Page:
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How to implement a zero-trust model into your cybersecurity practices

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For years, organizations have relied on perimeter security strategies to protect their user data. These traditional practices include using firewalls and other network security systems to validate the entry of users into the network systems. 

Perimeter-based security solutions were adequate when enterprises largely required local network operations, and employee network connectivity occurred only in the office. However, digital transformations like cloud computing have transformed network design and rendered the perimeter obsolete. The need for more secure access to data demands a security model that provides continuous protection for users and manages threats proactively. A zero-trust model addresses these security needs. 

What is a zero-trust model? 

A zero-trust model is a cybersecurity management strategy and a system of design principles that enhances security by assuming that every connection, whether external or internal, is a threat. As a result, zero trust gives employees more freedom in terms of when, how, and where they access organizational systems. 

According to a study by the Poneman Institute, the average total cost of a single data breach is around $3 million! This is why a growing number of businesses are turning to a zero-trust approach to secure their networks.

What is a zero-trust architecture? 

The founding principle of zero-trust architectures is that there is no secure perimeter. Instead, it sees every event and connection as suspicious and potentially dangerous.

Zero-trust architectures aim to make networks secure in the face of more sophisticated threats and complicated perimeters. This type of architecture can be broken down into three key components.

1. Enhanced internal security

Traditional architectures consider anything occurring within a network’s perimeter as trustworthy. The assumption is that any user or activity in the network has authentication and is, therefore, authorized. However, a zero-trust model presumes everybody is a threat and mandates a set of authentication and authorization, irrespective of the user being within or outside the network.

2. Micro-segmentation

Micro-segmentation of zero-trust architecture ensures correct control of users or apps within a network. This way, it limits the damage a hacker can inflict in the event of a breach.

3. Additional network

A zero-trust model uses multi-factor authentication (MFA). MFA is a security method that requires users to reply to requests to authenticate their identities before accessing networks.

See case study: Solarwinds Breach – Could it have been prevented?

How to implement a zero-trust model?

There are three main ways to implement a zero-trust model to ensure secure validation of your devices and systems.

1. Understand the architecture of your network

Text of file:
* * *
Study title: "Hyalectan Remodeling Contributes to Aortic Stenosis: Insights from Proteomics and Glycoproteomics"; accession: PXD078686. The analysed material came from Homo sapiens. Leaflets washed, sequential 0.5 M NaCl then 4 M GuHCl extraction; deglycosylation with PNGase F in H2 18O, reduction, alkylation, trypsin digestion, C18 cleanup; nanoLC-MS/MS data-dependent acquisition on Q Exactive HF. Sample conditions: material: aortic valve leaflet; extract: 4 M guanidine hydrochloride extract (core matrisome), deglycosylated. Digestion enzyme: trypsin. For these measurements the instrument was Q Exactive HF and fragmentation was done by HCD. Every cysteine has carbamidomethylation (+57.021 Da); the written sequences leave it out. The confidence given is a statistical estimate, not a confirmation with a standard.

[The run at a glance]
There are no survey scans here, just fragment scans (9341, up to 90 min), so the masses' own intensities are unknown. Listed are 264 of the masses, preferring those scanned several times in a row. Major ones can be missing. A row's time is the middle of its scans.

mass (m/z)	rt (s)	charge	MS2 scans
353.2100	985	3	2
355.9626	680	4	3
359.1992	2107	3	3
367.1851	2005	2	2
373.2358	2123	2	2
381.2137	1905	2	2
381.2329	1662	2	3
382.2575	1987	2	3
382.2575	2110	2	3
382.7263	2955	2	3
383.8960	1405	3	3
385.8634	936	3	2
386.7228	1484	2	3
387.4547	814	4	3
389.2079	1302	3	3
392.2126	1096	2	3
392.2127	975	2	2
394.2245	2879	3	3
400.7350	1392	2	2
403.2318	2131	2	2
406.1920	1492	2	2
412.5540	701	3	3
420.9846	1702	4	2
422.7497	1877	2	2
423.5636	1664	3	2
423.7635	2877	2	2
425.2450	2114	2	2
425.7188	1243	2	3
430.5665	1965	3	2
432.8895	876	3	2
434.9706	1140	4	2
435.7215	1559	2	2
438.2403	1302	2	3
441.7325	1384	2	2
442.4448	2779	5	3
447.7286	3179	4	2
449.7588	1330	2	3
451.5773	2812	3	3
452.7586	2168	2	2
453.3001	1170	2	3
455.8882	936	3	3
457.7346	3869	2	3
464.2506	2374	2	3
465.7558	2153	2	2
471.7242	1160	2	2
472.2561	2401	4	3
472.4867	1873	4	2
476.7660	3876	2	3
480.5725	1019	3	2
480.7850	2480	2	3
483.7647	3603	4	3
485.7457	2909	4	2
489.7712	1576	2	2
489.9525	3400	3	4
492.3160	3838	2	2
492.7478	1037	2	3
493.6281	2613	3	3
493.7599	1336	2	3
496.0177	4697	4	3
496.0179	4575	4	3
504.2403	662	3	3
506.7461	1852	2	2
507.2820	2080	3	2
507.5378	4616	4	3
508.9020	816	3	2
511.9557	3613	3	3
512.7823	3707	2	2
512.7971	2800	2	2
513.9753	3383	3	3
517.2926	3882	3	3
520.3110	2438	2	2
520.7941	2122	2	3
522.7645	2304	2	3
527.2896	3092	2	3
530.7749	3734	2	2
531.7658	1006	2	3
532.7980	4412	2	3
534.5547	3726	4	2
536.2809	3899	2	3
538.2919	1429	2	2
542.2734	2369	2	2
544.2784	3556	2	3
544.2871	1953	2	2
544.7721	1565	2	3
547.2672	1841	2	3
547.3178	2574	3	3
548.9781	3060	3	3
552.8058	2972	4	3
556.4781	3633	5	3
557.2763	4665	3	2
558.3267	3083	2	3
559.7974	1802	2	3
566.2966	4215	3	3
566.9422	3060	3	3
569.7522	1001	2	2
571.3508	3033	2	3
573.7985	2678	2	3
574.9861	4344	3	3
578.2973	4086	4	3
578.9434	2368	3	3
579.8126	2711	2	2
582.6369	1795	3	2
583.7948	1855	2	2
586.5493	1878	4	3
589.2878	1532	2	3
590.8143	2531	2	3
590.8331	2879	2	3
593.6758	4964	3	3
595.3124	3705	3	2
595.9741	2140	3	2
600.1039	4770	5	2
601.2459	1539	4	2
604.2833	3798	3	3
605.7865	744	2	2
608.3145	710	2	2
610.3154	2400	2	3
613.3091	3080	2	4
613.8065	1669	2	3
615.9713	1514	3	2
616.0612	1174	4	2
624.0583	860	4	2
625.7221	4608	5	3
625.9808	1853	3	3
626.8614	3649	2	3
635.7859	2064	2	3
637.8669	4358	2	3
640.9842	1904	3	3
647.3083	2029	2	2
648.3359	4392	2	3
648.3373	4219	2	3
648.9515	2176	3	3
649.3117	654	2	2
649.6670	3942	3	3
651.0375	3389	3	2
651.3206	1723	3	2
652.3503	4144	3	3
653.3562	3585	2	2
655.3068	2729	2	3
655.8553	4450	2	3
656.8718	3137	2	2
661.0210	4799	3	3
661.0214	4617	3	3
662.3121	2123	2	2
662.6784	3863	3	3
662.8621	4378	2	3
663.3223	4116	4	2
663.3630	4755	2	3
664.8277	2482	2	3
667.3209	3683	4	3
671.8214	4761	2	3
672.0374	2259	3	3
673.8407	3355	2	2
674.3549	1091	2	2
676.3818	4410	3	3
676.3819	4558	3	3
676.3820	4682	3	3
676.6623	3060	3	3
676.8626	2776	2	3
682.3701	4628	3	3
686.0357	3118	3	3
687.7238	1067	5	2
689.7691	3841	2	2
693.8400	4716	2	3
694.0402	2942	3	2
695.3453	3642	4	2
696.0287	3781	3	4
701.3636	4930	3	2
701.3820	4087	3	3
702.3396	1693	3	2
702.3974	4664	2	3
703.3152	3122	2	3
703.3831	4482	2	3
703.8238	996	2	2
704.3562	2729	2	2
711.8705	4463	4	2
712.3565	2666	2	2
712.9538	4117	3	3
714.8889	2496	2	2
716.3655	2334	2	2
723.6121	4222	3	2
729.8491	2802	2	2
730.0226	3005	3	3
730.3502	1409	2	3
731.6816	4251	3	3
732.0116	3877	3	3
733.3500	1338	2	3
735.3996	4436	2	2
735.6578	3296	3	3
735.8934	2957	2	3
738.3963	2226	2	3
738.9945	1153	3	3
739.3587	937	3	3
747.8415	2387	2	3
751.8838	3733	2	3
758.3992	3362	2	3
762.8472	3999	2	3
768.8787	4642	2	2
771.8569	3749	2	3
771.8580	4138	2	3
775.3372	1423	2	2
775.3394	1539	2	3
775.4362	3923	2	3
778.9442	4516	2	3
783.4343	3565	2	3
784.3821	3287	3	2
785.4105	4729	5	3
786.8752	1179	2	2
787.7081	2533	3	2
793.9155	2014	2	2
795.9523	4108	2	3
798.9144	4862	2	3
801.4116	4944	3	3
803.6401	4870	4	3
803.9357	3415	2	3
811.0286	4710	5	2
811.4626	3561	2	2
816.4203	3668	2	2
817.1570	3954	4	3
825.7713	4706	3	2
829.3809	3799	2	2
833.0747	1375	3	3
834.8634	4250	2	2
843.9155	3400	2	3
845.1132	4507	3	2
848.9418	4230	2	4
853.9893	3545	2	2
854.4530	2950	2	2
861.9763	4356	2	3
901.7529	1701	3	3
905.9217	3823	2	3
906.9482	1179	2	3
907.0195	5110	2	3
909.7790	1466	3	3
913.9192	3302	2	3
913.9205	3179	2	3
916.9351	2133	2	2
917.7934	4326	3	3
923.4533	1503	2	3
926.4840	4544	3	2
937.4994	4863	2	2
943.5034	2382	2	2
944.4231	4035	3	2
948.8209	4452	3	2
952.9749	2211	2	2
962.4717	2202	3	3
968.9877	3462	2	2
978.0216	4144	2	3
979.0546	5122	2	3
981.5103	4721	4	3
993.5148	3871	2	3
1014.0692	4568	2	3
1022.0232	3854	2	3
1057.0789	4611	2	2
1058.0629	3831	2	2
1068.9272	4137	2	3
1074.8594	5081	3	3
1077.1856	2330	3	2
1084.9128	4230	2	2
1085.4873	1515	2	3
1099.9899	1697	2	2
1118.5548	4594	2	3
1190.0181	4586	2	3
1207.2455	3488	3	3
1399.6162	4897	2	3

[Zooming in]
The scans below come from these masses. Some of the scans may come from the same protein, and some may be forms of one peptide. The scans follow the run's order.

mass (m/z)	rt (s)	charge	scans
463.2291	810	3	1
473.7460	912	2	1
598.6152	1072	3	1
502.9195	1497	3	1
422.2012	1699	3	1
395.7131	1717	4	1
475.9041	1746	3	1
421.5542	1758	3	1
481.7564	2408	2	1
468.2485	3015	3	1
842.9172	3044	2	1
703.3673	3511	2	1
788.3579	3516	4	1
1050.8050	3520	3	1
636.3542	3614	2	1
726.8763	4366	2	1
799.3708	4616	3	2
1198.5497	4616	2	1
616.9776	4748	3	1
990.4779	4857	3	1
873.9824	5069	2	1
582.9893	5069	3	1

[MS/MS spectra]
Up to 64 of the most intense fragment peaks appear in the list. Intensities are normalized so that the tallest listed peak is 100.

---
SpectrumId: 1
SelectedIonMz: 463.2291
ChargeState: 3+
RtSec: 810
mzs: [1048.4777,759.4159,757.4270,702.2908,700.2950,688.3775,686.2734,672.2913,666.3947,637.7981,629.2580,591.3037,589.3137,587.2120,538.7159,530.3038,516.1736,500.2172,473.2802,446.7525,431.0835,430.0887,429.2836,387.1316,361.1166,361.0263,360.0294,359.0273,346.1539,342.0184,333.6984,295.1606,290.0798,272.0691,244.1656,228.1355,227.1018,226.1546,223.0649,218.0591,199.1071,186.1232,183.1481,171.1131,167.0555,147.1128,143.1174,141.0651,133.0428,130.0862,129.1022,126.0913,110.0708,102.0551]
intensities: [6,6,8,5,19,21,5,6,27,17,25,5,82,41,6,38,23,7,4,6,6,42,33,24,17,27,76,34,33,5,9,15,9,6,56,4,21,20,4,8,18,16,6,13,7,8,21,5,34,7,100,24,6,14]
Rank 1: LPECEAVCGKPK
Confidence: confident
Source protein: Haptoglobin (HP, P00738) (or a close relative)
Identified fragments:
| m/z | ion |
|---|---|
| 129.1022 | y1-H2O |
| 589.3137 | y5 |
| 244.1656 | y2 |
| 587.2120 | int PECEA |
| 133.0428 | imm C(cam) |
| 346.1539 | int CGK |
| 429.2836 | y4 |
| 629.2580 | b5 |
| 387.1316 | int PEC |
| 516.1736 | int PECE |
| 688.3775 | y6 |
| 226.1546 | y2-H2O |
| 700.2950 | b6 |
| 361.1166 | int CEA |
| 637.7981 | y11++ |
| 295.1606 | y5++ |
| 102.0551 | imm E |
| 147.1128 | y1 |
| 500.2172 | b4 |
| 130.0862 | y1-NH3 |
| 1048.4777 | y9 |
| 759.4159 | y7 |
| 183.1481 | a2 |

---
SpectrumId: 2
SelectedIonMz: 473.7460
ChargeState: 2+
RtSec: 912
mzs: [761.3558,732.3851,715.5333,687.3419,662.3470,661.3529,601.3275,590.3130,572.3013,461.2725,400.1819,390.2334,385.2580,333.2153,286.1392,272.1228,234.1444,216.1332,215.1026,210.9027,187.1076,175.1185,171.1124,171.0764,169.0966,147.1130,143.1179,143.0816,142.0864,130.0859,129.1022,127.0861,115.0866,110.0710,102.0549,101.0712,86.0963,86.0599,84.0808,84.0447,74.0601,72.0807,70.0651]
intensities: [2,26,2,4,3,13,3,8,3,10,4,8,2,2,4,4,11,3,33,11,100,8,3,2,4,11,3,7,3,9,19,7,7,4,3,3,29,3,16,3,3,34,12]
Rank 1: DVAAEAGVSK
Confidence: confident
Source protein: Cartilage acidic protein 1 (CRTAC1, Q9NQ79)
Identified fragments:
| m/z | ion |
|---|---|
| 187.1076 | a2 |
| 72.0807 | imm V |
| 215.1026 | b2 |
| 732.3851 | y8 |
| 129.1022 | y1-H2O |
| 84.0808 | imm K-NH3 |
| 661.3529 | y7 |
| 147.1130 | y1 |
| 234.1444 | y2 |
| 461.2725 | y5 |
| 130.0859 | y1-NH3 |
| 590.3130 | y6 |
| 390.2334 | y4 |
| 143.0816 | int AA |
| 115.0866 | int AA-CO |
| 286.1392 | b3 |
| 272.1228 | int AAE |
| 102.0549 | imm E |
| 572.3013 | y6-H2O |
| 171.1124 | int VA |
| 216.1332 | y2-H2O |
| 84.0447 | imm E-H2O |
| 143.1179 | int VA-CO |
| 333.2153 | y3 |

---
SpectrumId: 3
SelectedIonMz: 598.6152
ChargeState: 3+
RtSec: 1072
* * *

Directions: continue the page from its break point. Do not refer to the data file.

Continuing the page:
Create a complete inventory of your users, devices, and services to secure your network and assets. This involves determining who needs access to specific data and assets, as well as what liabilities this may create. It is also important to consider pre-existing setups and permissions. If you are migrating from traditional network architecture to a zero-trust approach, you may need to upgrade services and assets to ensure continuous functionality.

2. Constantly monitor your devices

Pay special attention to how devices and services interact with one another. Comprehensive and ongoing monitoring ensures that even if your security measures fail, you can notice and address threats in a timely manner.

By analyzing each device independently, you can examine device data in the context of network events to ensure that the traffic adheres to your regulations. This way, you are not only relying on traffic jams to detect suspicious events.

3. Assign device identities

Give your devices a unique and verifiable identity. These identities enable you to manage assets efficiently and expose untrusted devices. The identities come in handy while validating rights and access based on policies.

Depending on the device's hardware, platform, and type, there are numerous methods for identifying a unique identity. The most dependable technique is to store identity data on secure hardware co-processors. This method is tough to forge and has a high level of confidence.

Conclusion

Zero-trust models are becoming a key method for ensuring secure access to organizational systems. By understanding the architecture of your network, creating an inventory of users and devices, and monitoring devices constantly, you can implement a zero-trust model that is right for your organization.

Learn more about implementing a zero-trust model to protect your organization from data breaches by speaking with the Packetlabs team today.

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